TN House passes bill making it harder to remove monuments to controversial figures

Andy Sher/Times Free Press The Nathan Bedford Forrest bust sits in an alcove at the Tennessee state Capitol building.
Andy Sher/Times Free Press The Nathan Bedford Forrest bust sits in an alcove at the Tennessee state Capitol building.

NASHVILLE -- A controversial bill making it harder for Tennessee Historical Commission members to approve removal of monuments honoring figures like Confederate Gen. Nathan Bedford Forrest sparked heated debate today between white House Republicans, who pushed the measure, and black Democrats who opposed it.

The bill's sponsor, Rep. Steve McDaniel, R-Lexington, a white Civil War buff and battle reenactor, said the bill is an update to his 2013 Tennessee Heritage Act, which sought to put the brakes on cities and counties' ability to remove monuments or change names of streets and parks.

"History is history," McDaniel, the deputy House speaker, told the chamber. "When we look back at certain historical events, we see it with a different perspective today. So for us to necessarily want to change what someone put in place to memorialize someone, we can't judge that as they did."

McDaniel's original 2013 Heritage Protection Act only required a majority decision by the Tennessee Historical Society for approving contested changes. His update, black lawmakers charged, lifts the bar so high that it makes removing any statute or monument or implementing name changes virtually impossible.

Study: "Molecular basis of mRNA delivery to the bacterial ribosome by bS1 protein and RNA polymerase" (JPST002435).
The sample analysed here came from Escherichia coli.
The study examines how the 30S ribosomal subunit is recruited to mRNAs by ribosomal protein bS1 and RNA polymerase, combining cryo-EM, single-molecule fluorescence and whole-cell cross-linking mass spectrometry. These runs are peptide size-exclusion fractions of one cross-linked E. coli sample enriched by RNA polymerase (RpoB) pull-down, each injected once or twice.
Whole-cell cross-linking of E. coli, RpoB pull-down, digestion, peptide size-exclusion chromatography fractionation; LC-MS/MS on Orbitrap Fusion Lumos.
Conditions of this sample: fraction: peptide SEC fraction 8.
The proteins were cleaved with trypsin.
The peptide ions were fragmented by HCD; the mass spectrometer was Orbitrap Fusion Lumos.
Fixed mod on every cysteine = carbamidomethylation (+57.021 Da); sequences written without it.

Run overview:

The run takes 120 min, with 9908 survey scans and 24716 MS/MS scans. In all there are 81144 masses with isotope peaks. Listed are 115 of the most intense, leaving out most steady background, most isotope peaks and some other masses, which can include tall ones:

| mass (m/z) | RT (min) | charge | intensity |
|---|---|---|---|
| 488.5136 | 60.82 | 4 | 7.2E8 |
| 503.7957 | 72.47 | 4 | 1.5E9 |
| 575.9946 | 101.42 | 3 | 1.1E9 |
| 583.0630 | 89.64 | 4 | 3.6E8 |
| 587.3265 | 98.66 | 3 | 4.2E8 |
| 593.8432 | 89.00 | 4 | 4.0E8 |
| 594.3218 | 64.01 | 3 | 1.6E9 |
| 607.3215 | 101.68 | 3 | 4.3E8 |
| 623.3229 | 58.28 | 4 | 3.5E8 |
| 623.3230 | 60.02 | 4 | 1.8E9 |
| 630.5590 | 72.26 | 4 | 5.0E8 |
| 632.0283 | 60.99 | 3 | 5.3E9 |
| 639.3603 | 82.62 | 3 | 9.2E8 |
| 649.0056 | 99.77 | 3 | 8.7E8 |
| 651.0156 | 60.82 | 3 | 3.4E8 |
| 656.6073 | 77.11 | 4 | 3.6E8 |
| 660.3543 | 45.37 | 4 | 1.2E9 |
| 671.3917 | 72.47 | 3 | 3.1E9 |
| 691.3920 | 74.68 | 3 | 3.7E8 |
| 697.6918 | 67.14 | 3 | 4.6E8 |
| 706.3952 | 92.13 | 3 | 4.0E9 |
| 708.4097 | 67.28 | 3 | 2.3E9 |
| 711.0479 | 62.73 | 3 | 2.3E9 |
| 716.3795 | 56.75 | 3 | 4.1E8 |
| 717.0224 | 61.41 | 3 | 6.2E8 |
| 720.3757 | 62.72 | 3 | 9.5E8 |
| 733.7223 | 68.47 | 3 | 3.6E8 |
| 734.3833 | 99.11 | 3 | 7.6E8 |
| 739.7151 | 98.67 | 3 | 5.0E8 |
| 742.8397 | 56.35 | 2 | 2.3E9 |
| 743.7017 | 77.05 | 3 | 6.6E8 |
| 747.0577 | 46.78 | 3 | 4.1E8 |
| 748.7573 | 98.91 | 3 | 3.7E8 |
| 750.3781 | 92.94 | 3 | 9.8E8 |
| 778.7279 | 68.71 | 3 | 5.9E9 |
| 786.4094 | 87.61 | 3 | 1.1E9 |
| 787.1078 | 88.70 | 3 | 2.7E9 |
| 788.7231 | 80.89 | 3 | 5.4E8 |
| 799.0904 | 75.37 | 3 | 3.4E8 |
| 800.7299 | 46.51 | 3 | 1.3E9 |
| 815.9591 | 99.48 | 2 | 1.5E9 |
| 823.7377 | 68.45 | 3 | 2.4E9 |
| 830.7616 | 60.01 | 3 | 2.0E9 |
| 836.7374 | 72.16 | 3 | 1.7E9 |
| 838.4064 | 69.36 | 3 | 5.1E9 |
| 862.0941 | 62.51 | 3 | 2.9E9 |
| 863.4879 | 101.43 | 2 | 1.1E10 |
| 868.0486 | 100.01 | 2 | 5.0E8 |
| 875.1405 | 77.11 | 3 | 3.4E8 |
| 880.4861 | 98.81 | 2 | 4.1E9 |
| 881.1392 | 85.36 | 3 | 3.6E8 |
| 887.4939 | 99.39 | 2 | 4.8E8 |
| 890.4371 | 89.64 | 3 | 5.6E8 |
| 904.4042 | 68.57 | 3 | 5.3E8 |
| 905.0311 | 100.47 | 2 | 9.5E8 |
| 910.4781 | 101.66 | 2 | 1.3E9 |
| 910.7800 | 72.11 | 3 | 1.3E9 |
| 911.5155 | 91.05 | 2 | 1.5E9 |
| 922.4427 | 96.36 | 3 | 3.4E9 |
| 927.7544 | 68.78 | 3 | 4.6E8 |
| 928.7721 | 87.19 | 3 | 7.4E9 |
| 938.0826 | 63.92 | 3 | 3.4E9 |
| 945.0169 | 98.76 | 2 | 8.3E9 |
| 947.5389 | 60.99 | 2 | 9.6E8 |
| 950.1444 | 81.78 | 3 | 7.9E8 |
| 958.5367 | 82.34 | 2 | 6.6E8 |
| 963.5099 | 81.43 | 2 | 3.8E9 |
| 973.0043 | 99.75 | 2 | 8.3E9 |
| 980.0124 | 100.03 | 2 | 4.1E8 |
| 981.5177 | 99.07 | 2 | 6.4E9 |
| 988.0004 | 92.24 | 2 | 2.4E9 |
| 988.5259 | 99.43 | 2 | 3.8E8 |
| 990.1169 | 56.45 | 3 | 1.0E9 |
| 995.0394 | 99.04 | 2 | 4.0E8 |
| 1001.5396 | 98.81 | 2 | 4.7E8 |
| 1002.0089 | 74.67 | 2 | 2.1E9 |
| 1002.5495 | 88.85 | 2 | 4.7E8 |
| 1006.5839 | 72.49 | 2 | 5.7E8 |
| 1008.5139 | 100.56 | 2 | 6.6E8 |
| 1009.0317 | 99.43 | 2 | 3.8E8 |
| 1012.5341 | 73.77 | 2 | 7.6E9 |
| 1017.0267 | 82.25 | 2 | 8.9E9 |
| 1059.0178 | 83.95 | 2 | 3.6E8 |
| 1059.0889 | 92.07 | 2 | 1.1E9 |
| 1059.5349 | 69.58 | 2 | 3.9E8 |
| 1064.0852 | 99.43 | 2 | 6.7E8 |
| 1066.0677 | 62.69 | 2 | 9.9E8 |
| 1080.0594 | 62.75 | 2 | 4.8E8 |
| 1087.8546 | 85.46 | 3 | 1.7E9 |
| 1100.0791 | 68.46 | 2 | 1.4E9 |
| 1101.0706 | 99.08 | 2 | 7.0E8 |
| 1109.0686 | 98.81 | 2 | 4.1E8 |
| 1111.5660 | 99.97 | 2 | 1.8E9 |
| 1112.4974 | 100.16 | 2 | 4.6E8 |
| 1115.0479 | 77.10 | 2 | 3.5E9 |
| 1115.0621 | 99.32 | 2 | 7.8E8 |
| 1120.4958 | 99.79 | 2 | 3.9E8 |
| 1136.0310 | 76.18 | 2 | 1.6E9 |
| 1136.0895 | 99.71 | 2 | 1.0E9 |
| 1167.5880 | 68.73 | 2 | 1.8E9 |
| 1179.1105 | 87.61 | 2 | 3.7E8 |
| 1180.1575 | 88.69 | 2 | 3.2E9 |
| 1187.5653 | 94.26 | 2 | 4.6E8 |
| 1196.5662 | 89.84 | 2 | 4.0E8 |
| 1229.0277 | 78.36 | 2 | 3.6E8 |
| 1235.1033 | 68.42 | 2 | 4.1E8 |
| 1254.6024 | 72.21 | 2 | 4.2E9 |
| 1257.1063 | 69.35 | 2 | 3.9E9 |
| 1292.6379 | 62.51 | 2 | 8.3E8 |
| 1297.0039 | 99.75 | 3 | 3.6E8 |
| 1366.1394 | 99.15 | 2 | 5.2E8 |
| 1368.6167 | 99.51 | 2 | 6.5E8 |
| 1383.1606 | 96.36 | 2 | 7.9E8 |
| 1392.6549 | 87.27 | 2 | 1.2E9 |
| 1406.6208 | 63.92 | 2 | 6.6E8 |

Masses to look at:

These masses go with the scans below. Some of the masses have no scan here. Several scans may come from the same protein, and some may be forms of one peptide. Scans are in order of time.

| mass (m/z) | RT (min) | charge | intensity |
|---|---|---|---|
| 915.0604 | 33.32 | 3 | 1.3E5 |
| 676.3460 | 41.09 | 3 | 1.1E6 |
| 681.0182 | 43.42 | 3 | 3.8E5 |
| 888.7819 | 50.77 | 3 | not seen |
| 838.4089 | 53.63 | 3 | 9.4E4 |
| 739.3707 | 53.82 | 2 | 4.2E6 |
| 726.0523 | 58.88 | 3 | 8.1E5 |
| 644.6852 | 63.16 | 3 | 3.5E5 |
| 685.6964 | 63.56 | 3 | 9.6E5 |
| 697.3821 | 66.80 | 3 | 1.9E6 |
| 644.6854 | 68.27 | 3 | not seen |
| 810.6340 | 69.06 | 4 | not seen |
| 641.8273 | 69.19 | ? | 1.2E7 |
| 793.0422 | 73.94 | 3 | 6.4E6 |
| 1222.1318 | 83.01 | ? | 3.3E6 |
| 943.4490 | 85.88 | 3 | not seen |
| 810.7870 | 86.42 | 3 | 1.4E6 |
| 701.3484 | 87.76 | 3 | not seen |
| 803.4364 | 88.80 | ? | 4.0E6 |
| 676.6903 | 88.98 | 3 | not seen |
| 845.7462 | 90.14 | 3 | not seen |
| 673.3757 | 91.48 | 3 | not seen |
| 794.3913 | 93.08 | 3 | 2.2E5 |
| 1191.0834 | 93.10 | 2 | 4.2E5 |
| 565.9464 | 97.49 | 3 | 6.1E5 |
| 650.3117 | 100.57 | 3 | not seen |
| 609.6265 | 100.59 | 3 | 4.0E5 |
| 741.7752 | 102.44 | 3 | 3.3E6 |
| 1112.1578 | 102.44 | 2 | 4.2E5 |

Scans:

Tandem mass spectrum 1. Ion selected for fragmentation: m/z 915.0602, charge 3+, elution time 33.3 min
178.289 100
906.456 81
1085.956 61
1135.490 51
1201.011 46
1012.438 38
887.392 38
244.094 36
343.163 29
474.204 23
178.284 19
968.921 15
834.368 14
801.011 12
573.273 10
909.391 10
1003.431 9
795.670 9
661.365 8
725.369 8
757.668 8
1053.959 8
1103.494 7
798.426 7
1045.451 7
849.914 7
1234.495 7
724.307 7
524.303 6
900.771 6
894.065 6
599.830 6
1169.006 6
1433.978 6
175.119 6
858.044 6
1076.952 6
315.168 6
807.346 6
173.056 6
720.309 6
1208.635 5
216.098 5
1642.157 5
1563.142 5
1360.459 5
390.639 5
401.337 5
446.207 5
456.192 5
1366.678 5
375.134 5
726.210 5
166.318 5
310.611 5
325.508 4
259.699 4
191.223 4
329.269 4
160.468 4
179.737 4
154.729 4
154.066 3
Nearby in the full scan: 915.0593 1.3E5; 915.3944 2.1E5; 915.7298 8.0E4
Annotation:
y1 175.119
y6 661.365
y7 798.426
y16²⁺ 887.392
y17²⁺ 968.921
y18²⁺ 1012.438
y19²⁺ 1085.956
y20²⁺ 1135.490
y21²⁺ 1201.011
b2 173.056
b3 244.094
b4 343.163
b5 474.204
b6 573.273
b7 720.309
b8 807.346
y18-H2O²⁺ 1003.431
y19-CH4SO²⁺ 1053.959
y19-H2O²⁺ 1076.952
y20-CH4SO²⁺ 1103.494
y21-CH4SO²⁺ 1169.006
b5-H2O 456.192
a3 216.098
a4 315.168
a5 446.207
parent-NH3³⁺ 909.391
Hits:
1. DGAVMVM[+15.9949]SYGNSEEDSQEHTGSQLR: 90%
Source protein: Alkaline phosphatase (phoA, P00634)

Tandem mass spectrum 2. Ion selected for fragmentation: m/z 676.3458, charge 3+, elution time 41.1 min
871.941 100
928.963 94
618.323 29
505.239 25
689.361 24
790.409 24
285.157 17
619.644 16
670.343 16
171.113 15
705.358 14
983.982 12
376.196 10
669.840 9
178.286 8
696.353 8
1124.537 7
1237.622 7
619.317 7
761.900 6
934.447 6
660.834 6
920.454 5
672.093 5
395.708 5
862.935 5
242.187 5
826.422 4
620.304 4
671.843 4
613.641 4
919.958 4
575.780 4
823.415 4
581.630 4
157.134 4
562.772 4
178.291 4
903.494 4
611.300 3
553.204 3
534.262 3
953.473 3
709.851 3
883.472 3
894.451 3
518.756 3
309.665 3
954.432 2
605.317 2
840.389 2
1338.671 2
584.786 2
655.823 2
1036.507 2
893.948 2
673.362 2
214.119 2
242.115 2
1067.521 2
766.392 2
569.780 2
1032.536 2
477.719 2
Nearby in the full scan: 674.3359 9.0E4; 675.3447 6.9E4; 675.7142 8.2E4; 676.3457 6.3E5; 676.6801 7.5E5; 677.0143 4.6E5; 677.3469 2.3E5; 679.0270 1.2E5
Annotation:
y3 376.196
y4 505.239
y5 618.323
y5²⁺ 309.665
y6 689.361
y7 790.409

Rep. Johnny Shaw, who is black, told colleagues that while history is history, "a criminal act is a criminal act.

"We are really endorsing some criminal acts that took place long ago when people had no other choice but to stand and watch," Shaw said. "But this is a new day and a new time. This is like putting a statute of Hitler in a Jewish community."

Last year, McDaniel's 2013 law took on new significance following the murder of nine members of a historically black church in Charleston, S.C. Police charged an avowed white supremacist who confessed to the shootings, saying he wanted to trigger a race war.

That resulted in House Majority Leader Gerald McCormick, R-Chattanooga, calling for the removal of the Forrest bust that lawmakers pass by on their way to the House chamber. Forrest, a Tennessee native, was considered a brilliant military tactician but his past as a slave trader and ties to the Ku Klux Klan have long been controversial.

Rep. Jeremy Faison, R-Cosby, who is white, told colleagues that "tyrants" ranging from Adolf Hitler to Joseph Stalin to Pol Pot try to erase history when they take power.

"We're not trying to preserve racism" through such monuments, Faison said. "We're trying to preserve the history that we grew from, the history that we learn from, the history that I will tell my children what took place and what brought America to become the greatest nation in the world.

"I want you to remember the most evil people in the world got rid of all the historical facts and wanted to rewrite the history. The men and women of freedom learn from what happened in the past and they look forward to the future because they know where we came from and where we're going," Faison added.

Democrats were irate when majority Republicans moved to cut off debate.

"You just never get straight answers on these questions," later charged House Democratic Caucus Chairman Mike Stewart, a white Nashville lawmaker who didn't get a chance to speak on the bill.

He said a "small minority" of Historical Commission members would be allowed to "block" action. "And then allows any group, and we can only imagine what these groups might be, to come in and file a lawsuit to challenge the commission's ruling."

"The whole purpose is to gum up the works and make it virtually certain that a small minority of people can make it impossible to decide whether we should have a bust of Nathan Bedford Forrest," Stewart said.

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